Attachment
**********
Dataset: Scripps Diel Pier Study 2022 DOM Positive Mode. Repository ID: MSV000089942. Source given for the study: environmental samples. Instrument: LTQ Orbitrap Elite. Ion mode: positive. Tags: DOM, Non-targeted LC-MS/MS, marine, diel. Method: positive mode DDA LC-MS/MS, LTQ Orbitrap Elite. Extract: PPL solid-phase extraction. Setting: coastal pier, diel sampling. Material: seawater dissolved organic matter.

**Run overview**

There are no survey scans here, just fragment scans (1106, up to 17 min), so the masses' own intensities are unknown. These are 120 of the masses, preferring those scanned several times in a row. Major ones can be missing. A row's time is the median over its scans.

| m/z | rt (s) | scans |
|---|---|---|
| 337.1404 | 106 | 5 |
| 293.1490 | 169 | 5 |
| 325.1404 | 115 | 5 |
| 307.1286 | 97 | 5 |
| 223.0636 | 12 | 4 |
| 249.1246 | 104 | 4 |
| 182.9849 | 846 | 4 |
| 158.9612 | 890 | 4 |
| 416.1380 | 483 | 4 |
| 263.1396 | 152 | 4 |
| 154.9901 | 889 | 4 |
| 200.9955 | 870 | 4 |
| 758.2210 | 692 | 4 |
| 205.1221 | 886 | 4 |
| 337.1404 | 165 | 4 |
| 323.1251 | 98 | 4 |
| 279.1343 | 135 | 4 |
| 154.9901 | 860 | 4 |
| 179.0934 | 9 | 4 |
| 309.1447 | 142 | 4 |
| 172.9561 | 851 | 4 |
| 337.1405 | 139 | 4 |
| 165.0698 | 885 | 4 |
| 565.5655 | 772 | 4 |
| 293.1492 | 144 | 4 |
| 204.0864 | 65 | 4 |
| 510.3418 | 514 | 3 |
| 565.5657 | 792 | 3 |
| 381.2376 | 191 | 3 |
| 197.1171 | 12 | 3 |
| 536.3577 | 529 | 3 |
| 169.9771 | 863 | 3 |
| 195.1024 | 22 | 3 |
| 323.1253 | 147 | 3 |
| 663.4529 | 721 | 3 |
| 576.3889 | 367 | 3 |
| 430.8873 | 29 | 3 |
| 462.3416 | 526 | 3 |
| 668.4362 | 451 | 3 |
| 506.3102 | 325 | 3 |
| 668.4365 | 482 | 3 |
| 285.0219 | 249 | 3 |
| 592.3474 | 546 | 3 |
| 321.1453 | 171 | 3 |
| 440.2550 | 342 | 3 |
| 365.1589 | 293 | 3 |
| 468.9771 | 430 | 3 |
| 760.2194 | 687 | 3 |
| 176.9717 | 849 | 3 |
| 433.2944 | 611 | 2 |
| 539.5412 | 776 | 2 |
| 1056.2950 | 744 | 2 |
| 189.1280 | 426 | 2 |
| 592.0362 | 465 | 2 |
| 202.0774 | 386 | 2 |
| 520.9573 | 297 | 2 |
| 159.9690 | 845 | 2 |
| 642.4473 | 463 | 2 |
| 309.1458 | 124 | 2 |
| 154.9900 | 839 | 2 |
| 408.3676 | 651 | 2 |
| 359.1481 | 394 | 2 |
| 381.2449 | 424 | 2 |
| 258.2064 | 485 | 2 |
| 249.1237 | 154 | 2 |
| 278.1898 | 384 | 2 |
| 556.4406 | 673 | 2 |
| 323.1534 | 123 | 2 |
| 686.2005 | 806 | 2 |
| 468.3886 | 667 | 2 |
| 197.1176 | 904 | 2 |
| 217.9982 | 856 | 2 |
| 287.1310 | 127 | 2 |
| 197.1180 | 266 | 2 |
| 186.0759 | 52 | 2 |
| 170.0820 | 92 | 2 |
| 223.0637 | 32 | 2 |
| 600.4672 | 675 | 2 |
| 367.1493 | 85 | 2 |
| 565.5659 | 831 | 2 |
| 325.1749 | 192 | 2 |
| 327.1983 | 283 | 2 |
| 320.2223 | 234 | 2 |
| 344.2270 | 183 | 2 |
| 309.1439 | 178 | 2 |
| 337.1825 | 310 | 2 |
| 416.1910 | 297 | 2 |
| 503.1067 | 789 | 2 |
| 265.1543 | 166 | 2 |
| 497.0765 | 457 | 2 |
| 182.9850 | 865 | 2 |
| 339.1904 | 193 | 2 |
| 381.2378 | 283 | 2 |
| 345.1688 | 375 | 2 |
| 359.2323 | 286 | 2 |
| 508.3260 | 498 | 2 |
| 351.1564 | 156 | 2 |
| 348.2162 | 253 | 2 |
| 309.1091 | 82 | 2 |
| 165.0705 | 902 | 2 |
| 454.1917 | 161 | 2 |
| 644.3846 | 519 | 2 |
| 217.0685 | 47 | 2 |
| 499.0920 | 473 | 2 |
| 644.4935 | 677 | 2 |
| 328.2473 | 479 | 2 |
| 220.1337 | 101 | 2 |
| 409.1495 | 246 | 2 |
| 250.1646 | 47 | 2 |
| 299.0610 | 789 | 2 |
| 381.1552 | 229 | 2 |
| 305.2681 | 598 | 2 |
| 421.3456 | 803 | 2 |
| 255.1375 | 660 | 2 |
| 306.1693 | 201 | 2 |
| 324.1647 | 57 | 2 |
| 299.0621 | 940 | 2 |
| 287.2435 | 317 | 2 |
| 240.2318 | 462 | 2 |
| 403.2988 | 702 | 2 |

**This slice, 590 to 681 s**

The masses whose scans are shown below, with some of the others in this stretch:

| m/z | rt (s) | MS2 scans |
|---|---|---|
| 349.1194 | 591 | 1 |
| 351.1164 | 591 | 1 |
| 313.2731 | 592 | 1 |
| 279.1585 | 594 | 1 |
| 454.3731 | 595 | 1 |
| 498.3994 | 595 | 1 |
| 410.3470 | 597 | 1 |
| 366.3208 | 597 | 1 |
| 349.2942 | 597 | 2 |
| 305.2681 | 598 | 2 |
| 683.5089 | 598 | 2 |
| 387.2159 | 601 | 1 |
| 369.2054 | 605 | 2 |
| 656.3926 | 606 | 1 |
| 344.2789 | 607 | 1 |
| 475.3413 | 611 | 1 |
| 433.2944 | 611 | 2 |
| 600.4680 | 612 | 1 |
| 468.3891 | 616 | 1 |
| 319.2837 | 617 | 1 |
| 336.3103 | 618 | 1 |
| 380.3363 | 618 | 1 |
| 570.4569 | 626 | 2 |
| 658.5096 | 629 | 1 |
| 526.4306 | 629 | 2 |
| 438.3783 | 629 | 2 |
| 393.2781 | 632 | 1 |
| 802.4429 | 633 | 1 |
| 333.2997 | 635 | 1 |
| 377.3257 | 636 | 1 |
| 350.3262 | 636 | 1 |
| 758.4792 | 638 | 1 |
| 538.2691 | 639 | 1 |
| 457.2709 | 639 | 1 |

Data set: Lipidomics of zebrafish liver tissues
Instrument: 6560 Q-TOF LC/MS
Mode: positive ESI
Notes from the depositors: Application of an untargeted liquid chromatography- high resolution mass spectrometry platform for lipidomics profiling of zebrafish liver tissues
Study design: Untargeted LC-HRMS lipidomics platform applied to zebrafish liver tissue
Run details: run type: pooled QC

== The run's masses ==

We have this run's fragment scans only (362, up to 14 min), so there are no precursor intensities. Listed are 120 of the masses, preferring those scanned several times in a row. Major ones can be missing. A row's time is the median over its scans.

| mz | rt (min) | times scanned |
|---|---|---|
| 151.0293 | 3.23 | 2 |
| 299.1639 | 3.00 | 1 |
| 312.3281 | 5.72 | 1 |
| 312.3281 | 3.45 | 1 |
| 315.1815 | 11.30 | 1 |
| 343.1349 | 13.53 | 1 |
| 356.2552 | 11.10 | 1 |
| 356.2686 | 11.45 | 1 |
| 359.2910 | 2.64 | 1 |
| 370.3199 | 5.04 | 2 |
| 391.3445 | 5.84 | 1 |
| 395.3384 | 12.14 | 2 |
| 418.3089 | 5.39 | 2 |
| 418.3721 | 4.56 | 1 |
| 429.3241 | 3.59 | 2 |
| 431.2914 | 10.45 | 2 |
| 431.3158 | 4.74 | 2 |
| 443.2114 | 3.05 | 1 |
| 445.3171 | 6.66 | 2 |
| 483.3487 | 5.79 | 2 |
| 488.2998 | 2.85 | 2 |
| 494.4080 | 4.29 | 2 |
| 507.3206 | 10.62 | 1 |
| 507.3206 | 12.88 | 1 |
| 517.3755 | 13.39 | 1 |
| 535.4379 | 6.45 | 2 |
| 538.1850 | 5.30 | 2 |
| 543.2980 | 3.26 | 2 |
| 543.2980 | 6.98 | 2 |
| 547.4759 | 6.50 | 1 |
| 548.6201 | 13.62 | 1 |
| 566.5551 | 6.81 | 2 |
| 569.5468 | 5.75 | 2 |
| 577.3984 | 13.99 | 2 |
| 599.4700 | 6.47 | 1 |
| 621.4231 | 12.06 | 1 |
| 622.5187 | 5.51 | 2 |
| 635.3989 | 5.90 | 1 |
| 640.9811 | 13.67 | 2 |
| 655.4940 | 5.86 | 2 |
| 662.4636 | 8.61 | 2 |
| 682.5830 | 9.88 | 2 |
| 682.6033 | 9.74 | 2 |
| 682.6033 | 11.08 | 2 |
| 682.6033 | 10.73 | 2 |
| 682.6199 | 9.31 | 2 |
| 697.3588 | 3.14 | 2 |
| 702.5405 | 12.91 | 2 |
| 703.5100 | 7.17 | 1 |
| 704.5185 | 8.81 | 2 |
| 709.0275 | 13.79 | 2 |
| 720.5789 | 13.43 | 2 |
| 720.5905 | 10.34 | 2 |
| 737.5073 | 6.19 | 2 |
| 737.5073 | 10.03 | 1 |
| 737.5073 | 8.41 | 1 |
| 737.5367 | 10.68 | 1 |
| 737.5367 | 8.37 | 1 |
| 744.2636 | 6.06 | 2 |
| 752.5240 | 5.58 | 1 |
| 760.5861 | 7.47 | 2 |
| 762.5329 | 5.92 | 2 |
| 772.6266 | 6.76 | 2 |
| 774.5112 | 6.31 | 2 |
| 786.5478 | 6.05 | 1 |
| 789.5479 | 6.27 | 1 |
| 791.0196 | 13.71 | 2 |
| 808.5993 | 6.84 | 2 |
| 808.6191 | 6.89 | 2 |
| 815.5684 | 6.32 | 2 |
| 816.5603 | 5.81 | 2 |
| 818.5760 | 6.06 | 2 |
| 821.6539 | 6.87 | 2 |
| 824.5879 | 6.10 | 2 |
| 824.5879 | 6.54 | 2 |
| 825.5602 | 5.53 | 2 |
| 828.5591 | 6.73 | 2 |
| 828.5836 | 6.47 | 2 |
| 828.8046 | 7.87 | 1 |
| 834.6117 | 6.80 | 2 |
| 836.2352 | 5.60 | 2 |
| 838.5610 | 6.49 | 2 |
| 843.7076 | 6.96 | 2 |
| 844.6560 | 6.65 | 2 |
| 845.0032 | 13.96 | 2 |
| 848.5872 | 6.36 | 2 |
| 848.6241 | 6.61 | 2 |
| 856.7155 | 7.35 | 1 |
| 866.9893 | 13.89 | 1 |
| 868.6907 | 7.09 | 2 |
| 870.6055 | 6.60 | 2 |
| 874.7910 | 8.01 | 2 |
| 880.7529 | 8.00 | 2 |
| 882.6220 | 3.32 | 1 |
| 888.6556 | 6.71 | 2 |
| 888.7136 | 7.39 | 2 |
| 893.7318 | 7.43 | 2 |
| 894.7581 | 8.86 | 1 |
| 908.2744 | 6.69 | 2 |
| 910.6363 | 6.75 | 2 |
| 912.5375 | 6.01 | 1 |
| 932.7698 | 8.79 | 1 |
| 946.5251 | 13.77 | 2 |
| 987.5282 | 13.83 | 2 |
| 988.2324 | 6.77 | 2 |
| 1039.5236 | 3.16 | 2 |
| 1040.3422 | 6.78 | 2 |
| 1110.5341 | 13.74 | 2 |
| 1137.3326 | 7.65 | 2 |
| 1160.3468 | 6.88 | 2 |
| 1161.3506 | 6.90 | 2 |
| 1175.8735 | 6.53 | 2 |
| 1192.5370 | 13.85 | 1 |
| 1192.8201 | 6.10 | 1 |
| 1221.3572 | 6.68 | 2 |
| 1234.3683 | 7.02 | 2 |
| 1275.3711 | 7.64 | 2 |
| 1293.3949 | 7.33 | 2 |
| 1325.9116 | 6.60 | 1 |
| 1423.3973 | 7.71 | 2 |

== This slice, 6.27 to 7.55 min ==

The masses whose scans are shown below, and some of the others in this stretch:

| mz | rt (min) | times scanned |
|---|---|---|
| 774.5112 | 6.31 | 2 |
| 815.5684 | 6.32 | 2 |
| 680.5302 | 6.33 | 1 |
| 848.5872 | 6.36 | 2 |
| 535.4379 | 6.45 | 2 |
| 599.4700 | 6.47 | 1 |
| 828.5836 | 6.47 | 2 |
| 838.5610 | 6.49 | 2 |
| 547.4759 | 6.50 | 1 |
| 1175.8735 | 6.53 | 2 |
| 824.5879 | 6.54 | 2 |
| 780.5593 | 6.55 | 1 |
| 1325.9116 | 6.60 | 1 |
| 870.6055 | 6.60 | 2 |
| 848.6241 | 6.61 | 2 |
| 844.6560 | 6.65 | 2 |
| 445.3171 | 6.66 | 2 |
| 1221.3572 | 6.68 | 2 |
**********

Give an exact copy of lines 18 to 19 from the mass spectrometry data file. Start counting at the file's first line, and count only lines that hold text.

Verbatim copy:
| 758.2210 | 692 | 4 |
| 205.1221 | 886 | 4 |